Ikigami Vol. #04 - Mania.com



Manga Review

Mania Grade: D+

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Info:

  • Art Rating: B
  • Packaging Rating: A-
  • Text/Translation Rating: B+
  • Age Rating: 17 and Up
  • Released By: Viz Media
  • MSRP: 12.99
  • Pages: 240
  • ISBN: 978-1421526812
  • Size: A5
  • Orientation: Right to Left
  • Series: Ikigami

Ikigami Vol. #04

Ikigami Vol. #04 Manga Review

By Greg Hackmann     March 25, 2010
Release Date: February 06, 2010


Ikigami Vol. #04
© Viz Media

Volume 3 hinted at some changes in the way Fujimoto carries out his job -- does Volume 4 follow through?

Creative Staff
Writer/Artist: Motoro Mase
Translation: John Werry
Adaptation: Kristina Blachere

What They Say
Congratulations! You have been randomly selected by the government...to DIE in 24 hours! Featuring: Episode 7: The Last Lesson & Episode 8: A Peaceful PlaceCan a death messenger have a peaceful life?

The Review!

I think it's now fair to say that Ikigami is stuck in a rut.  Once again, Mase's sci-fi morality tale brings us a minor variation on the same pattern that the series has followed since its inception: one arc involving an ikigami recipient seeking revenge, and another filled with unnecessary sentimentality.
 
In the first of these arcs, the imminent recipient of the next Ikigami is Soichi Tamura, a teacher whose entire educational philosophy seems to stems from his motto "children can do no harm".  (From how many times he repeats some version of this catchphrase during the opening chapter, it should be no surprise to reader that he's shortly to become the next Ikigami victim: being emotionally one-dimensional is seemingly a requirement for Ikigami status in the revenge-centered arcs.)  The episode opens with Tamura losing his job over false accusations of peeping in the girls' locker room; being the push-over that he is, Tamura decides to wait for the situation to clear itself up rather than turning in the student who framed him.  Of course, Tamura's "plan" quickly falls apart when Fujimoto shows up to deliver his death papers.
 
As is standard for Ikigami's odd-numbered episodes, Tamura responds to the news by going on a violent rampage against his perceived tormenters, starting with the principal who demanded his resignation.  Tamura intends to end his rampage by killing off the mother of Mitsuru, the student who framed him, only to be stopped by a completely absurd emotional turn in the narrative.  The story heads into an absurd string of emotional breakdowns and dramatic epiphanies -- while I've got nothing inherently against that sort of thing, context is everything, and Ikigami's super-serious tone doesn't lend itself to overdramatized silliness.  Instead, the finale plays like a fumbled delivery of some Big Important Message (which in retrospect is neither as Big nor as Important as the series seems to think it is).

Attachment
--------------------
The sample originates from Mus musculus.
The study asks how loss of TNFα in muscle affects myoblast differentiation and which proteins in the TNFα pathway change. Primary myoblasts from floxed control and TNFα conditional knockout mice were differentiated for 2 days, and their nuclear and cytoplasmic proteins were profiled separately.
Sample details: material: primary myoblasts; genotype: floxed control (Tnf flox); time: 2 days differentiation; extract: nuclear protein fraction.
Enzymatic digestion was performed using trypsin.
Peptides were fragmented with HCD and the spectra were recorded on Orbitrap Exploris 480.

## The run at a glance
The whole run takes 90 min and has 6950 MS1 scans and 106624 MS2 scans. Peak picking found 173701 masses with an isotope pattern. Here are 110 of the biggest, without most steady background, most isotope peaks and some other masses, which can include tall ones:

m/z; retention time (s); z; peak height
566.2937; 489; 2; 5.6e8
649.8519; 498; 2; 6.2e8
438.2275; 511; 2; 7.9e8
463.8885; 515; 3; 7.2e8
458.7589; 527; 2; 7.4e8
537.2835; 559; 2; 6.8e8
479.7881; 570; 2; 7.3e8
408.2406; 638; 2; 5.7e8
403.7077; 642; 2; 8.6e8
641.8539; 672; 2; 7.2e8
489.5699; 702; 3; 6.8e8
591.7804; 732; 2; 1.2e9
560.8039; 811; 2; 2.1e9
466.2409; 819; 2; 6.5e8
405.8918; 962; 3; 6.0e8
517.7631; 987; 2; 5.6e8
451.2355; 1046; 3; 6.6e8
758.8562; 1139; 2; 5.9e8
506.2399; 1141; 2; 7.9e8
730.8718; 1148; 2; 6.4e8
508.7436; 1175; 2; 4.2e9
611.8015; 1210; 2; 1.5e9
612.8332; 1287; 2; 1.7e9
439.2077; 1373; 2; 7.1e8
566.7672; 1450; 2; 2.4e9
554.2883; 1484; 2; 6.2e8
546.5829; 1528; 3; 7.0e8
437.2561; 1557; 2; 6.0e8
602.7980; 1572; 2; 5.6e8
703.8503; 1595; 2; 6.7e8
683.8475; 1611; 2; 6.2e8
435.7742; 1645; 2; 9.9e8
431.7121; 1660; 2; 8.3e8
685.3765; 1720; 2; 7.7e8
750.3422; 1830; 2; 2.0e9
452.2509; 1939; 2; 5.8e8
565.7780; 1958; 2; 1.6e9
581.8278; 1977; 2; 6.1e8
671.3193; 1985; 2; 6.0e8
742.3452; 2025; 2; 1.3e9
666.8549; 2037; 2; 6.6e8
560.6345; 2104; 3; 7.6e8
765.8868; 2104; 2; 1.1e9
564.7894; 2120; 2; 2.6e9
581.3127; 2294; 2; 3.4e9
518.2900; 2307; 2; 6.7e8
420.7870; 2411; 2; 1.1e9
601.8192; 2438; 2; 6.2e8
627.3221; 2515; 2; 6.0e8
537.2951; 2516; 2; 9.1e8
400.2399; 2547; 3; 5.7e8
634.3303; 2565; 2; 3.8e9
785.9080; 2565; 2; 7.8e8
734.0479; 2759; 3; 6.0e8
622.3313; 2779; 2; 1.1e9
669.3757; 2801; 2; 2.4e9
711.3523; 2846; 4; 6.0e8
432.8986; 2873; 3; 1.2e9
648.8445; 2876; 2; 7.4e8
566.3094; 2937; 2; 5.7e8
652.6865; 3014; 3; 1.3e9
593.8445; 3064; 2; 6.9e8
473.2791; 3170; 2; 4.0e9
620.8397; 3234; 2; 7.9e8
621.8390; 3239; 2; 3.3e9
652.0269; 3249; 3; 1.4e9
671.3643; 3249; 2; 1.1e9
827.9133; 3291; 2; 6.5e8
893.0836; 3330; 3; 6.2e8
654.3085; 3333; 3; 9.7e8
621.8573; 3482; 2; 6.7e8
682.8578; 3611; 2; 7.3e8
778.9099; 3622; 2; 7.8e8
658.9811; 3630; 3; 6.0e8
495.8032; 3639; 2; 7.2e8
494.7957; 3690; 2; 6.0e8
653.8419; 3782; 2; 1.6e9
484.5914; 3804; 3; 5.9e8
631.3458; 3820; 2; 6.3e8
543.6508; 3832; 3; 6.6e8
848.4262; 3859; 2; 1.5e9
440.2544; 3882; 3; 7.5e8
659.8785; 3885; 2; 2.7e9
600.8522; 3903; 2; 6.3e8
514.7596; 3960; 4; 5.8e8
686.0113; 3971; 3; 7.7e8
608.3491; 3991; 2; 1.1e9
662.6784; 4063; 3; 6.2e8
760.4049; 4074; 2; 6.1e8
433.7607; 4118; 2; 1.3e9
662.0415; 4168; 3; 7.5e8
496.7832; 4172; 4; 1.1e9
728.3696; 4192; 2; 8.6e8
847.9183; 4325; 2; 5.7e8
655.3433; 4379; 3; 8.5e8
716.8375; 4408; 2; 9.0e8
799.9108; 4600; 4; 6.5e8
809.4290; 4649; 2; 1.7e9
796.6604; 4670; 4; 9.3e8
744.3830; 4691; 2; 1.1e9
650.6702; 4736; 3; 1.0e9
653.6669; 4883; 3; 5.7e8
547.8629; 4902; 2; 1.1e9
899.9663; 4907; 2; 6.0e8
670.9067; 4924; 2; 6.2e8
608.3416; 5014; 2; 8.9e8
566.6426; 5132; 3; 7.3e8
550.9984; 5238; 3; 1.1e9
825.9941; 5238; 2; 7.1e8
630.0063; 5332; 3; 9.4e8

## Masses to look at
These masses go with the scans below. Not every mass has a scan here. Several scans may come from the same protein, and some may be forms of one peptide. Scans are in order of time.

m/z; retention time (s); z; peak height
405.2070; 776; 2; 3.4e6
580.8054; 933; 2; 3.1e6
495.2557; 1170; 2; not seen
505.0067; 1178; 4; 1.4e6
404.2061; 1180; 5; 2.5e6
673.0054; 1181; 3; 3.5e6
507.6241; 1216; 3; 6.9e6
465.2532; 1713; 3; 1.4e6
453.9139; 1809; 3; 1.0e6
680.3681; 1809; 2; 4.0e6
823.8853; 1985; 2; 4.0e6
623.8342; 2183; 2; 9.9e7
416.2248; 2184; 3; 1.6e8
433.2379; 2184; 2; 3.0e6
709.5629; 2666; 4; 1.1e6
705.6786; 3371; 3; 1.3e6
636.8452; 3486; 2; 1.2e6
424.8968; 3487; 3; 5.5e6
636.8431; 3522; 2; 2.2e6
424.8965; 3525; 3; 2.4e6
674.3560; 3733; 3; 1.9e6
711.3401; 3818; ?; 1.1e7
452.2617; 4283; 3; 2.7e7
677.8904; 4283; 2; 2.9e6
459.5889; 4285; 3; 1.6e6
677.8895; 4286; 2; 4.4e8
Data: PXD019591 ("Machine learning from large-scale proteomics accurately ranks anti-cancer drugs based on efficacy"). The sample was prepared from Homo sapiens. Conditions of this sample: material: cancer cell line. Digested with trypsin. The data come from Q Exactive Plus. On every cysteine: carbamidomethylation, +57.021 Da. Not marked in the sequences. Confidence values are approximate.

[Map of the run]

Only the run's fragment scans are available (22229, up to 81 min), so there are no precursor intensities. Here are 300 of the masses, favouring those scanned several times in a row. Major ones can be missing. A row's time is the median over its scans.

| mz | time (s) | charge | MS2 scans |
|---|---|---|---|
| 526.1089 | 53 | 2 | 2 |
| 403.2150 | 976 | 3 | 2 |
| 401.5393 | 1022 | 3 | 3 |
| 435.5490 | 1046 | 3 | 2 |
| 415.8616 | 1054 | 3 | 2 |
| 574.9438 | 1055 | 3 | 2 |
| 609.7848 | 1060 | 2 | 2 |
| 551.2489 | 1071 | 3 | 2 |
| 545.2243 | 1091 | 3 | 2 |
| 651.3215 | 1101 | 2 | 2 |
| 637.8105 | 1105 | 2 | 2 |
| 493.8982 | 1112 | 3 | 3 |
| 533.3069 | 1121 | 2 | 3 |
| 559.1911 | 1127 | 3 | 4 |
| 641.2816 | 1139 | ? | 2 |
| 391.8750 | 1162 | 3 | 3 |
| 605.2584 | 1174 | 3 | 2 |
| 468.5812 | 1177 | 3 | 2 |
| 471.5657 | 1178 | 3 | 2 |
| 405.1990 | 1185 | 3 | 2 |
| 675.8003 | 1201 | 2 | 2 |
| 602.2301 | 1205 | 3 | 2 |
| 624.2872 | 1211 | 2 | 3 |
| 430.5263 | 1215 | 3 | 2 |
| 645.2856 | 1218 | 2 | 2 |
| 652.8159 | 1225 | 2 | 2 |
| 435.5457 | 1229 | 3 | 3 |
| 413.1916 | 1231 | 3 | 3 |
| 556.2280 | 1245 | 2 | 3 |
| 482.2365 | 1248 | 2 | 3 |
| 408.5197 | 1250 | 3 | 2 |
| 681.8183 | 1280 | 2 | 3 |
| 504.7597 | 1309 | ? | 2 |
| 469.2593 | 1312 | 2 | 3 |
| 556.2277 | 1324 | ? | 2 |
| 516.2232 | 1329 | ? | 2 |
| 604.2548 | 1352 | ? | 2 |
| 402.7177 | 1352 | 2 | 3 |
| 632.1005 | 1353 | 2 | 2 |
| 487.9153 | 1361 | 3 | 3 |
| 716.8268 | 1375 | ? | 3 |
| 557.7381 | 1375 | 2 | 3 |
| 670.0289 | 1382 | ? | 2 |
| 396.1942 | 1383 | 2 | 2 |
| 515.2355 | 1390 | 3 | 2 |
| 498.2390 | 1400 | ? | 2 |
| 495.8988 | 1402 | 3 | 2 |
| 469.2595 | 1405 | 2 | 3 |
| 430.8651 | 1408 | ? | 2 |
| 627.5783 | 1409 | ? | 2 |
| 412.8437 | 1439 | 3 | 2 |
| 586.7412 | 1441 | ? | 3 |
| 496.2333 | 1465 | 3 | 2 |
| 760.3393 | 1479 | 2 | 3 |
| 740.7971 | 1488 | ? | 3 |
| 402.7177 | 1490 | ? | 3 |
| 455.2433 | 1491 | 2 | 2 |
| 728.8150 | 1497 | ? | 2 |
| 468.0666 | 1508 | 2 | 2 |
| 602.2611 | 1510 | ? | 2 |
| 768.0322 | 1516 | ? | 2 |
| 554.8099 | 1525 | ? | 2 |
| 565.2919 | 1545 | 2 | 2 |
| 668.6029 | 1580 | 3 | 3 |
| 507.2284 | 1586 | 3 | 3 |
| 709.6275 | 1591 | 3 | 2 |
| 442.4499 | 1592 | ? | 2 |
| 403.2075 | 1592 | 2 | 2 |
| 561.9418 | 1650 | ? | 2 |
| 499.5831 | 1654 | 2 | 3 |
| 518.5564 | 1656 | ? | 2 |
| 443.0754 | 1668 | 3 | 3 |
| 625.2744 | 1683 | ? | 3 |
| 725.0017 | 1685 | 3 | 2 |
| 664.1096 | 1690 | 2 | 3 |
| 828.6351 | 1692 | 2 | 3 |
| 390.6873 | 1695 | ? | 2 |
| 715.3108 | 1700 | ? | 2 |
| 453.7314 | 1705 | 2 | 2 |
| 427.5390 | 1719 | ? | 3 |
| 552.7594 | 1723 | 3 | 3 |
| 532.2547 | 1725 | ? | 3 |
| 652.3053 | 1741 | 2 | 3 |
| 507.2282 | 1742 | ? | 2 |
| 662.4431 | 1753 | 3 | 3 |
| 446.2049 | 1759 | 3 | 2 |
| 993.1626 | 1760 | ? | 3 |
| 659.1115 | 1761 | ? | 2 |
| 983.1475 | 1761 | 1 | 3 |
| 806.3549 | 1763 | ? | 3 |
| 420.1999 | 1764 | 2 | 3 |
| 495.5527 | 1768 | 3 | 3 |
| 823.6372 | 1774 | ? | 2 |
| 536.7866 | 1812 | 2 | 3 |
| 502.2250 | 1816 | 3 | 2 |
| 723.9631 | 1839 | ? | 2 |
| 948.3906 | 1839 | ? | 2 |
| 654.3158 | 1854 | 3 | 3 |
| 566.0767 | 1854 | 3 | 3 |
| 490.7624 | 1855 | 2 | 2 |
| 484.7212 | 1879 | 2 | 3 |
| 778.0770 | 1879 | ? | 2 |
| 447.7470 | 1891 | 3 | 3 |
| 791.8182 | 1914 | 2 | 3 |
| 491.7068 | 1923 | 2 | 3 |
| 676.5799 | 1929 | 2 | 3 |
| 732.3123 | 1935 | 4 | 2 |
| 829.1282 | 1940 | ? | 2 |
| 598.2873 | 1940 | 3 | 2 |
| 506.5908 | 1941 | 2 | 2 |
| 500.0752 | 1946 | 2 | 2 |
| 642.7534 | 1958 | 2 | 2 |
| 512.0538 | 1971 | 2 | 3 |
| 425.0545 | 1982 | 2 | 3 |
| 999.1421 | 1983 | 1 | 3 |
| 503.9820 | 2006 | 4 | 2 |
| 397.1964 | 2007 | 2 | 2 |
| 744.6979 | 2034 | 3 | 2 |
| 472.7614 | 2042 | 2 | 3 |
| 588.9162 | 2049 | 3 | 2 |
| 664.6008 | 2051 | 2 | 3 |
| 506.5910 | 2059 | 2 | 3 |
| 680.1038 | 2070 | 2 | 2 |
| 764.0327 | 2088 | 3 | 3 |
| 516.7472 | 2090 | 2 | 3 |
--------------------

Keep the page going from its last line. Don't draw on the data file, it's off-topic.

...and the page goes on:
The second story arc deals with a young family living on the brink of financial collapse due to the husband's financial irresponsibility.  The thematic "hook" throughout story is the husband Ryu's obsession with drift racing; besides taking out shady loans to indulge his hobby, he goes as far as barring his wife Nao from driving his prized sportscar to the doctor when their daughter suffers an asthma attack.  Given the series's fondness for killing off sad sack characters, I was kind of surprised that Fujimoto shortly showed up to deliver papers ... not to Ryu, but to Nao.  Regardless, the sappy direction the narrative followed from the point wasn't much of a surprise; Nao speeds away in Ryu's car with their daughter while Ryu tries to track them down, having finally decided to shape up and abandon his hobby for his daughter's behalf.
 
Even though Viz's promotional blurb for this release talks about the personal lives of the Death Messengers, don't come in expecting Fujimoto to suddenly play a major part in the lives of the Ikigami victims like he did last volume: his role in this volume is just about as low-key as ever.  There's a minor, almost throwaway plot point about one of Fujimoto's coworkers being seen with her boyfriend, but almost nothing comes of it in this volume.  Where (if anywhere) Mase plans to go with this development in future volumes is anyone's guess.
 
In Summary:
As with the last volume, I'll give Mase credit for building a premise that I desperately want to like ... it's too bad that it's still being squandered on a mediocre, and increasingly repetitive, execution.  The one-note characters and B-grade melodrama probably would've fit well in another series that was aware of its inherent goofiness; here, the unintentional absurdity just clashes with the series's totally serious undertones.  Skip it.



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